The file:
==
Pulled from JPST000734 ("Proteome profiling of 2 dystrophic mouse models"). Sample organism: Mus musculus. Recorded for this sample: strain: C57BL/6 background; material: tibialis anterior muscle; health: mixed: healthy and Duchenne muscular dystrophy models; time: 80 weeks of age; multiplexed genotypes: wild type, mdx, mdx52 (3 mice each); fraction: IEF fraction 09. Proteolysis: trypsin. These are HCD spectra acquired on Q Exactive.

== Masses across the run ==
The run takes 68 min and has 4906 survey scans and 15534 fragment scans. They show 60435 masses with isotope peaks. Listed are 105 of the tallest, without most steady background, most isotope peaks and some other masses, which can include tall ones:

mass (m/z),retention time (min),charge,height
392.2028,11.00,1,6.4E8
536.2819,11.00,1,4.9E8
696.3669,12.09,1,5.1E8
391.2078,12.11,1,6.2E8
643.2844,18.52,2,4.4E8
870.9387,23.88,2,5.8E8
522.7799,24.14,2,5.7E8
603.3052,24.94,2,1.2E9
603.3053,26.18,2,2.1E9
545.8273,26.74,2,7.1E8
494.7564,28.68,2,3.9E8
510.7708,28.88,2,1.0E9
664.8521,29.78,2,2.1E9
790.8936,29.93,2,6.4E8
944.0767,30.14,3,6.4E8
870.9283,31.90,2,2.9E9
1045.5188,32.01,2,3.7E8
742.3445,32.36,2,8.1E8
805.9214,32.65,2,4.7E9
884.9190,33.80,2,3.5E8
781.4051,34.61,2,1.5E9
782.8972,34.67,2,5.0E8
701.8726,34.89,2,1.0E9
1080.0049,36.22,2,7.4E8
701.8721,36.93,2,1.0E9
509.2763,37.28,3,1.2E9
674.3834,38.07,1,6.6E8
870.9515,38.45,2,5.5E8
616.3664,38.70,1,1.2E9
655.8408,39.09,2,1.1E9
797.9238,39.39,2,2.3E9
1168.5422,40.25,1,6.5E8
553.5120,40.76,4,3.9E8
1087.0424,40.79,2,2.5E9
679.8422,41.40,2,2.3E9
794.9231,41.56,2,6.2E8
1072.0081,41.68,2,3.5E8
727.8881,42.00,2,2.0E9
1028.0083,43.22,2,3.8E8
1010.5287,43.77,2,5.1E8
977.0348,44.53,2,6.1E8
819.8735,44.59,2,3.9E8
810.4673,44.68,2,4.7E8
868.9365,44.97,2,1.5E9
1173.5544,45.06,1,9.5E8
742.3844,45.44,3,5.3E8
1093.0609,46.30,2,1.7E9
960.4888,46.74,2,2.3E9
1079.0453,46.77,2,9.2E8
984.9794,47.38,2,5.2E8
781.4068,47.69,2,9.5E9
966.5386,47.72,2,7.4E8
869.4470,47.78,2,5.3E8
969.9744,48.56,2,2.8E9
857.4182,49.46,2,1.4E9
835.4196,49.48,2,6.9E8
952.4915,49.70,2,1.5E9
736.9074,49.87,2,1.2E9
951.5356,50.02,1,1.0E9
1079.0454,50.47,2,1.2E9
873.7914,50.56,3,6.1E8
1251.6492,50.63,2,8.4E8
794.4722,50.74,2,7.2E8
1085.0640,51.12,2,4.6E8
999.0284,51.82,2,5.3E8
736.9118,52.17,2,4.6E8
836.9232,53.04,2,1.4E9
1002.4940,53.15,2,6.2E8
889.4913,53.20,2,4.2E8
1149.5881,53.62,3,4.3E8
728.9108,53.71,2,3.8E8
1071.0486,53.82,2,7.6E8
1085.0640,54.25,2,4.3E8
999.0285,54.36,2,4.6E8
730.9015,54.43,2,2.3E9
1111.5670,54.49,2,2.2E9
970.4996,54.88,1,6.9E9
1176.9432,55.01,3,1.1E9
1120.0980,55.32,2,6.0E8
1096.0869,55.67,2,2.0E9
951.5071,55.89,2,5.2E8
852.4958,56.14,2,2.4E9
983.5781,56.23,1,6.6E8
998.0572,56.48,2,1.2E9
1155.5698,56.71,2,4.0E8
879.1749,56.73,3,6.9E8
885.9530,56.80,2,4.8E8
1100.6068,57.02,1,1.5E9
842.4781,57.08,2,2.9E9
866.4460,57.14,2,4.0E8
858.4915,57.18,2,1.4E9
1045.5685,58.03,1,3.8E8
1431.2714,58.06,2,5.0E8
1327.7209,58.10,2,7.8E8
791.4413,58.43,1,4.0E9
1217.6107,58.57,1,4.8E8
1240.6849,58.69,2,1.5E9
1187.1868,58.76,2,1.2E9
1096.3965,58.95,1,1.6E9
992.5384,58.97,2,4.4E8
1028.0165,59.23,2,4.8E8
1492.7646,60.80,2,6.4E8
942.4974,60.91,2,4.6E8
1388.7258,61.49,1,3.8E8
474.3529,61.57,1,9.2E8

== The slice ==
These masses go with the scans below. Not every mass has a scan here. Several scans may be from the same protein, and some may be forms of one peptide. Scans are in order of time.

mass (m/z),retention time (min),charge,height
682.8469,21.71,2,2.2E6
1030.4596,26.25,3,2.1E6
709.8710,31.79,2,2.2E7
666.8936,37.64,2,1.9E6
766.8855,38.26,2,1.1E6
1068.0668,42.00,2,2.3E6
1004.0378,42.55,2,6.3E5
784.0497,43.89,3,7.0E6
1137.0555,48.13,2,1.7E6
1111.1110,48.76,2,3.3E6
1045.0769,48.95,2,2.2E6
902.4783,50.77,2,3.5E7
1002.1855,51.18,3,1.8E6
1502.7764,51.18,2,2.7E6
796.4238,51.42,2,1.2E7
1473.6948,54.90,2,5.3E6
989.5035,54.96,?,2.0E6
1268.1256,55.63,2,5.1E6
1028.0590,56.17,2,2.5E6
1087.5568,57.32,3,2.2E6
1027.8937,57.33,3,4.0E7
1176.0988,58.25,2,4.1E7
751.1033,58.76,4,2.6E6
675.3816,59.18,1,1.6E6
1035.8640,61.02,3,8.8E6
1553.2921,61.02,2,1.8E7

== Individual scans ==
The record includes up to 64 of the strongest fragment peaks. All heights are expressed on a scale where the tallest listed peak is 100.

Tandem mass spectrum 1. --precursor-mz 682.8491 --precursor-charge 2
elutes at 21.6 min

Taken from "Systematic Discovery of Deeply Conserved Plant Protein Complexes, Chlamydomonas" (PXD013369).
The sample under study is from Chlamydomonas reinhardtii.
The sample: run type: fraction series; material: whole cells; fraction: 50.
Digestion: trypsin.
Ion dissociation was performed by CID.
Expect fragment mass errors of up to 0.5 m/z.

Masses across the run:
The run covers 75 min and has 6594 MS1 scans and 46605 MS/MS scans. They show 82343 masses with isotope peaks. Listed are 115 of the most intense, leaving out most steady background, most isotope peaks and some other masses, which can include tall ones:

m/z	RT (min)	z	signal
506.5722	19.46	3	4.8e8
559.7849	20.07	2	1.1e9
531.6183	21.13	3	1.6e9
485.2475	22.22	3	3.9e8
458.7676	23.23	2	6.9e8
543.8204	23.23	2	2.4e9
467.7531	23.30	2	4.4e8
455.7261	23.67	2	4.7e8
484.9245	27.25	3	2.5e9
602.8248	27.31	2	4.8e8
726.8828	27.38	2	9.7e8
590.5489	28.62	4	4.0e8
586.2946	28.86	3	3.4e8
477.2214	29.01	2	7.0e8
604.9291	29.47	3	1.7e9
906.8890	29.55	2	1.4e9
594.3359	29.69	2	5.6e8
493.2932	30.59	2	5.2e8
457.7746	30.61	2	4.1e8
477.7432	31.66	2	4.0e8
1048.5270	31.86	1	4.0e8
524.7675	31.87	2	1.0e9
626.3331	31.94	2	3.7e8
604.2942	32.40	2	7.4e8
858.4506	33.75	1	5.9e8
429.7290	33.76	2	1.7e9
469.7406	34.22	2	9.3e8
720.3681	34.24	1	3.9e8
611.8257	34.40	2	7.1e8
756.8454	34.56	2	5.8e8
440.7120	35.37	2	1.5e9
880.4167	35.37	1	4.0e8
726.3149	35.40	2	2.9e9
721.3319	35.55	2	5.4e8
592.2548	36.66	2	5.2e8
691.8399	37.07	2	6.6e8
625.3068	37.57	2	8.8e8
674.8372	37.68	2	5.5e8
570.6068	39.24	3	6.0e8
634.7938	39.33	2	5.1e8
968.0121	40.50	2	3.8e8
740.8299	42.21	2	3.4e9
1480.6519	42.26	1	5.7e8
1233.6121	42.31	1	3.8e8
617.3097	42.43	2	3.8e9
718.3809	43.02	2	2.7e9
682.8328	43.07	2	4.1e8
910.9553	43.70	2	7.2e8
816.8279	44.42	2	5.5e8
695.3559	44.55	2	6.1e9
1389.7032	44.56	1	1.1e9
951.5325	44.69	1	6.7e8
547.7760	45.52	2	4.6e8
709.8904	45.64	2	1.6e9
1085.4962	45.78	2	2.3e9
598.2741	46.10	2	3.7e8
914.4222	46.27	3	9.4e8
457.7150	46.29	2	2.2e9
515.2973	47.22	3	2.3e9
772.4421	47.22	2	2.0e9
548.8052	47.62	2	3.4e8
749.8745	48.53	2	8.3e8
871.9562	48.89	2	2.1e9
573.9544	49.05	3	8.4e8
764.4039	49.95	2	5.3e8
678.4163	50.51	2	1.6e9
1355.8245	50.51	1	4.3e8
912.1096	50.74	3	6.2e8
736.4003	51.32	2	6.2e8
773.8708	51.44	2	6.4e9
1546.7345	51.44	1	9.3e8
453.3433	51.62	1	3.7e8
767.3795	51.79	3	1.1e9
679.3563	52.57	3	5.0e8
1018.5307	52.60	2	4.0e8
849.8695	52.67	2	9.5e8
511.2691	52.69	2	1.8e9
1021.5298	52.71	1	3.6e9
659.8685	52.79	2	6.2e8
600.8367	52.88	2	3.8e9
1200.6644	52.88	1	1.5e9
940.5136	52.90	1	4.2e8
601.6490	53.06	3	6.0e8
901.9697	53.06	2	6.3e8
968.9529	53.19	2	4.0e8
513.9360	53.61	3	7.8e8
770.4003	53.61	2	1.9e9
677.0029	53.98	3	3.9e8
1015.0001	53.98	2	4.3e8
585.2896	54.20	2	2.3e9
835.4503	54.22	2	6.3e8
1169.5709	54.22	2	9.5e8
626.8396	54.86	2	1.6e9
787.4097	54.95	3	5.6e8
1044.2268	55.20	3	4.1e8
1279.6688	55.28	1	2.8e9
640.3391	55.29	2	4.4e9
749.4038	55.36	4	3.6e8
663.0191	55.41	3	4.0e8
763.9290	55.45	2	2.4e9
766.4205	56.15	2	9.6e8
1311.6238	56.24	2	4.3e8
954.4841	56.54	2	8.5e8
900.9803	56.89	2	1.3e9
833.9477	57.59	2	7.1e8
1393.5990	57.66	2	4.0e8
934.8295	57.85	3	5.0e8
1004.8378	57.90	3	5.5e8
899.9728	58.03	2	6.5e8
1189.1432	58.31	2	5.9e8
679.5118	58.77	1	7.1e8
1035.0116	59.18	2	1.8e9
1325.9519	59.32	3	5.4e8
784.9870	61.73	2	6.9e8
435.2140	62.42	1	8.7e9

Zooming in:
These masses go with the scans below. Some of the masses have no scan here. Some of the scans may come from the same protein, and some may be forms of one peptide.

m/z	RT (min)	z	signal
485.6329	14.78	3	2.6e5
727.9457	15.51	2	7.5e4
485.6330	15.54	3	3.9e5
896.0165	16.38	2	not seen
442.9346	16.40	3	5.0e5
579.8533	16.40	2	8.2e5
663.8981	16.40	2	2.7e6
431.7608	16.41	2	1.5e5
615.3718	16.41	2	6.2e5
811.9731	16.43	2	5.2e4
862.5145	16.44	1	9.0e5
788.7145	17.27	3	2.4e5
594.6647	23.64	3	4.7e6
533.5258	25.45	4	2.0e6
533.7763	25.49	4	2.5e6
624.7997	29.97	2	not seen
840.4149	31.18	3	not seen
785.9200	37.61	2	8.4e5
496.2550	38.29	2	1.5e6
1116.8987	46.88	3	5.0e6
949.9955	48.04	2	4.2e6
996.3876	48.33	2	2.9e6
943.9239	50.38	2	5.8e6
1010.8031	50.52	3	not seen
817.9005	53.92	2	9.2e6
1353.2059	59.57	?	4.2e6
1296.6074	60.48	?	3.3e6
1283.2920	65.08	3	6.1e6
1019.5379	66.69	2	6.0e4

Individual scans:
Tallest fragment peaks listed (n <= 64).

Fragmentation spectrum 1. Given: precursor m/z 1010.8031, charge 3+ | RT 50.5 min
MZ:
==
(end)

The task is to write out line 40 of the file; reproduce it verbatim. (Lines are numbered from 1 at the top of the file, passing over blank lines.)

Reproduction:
794.9231,41.56,2,6.2E8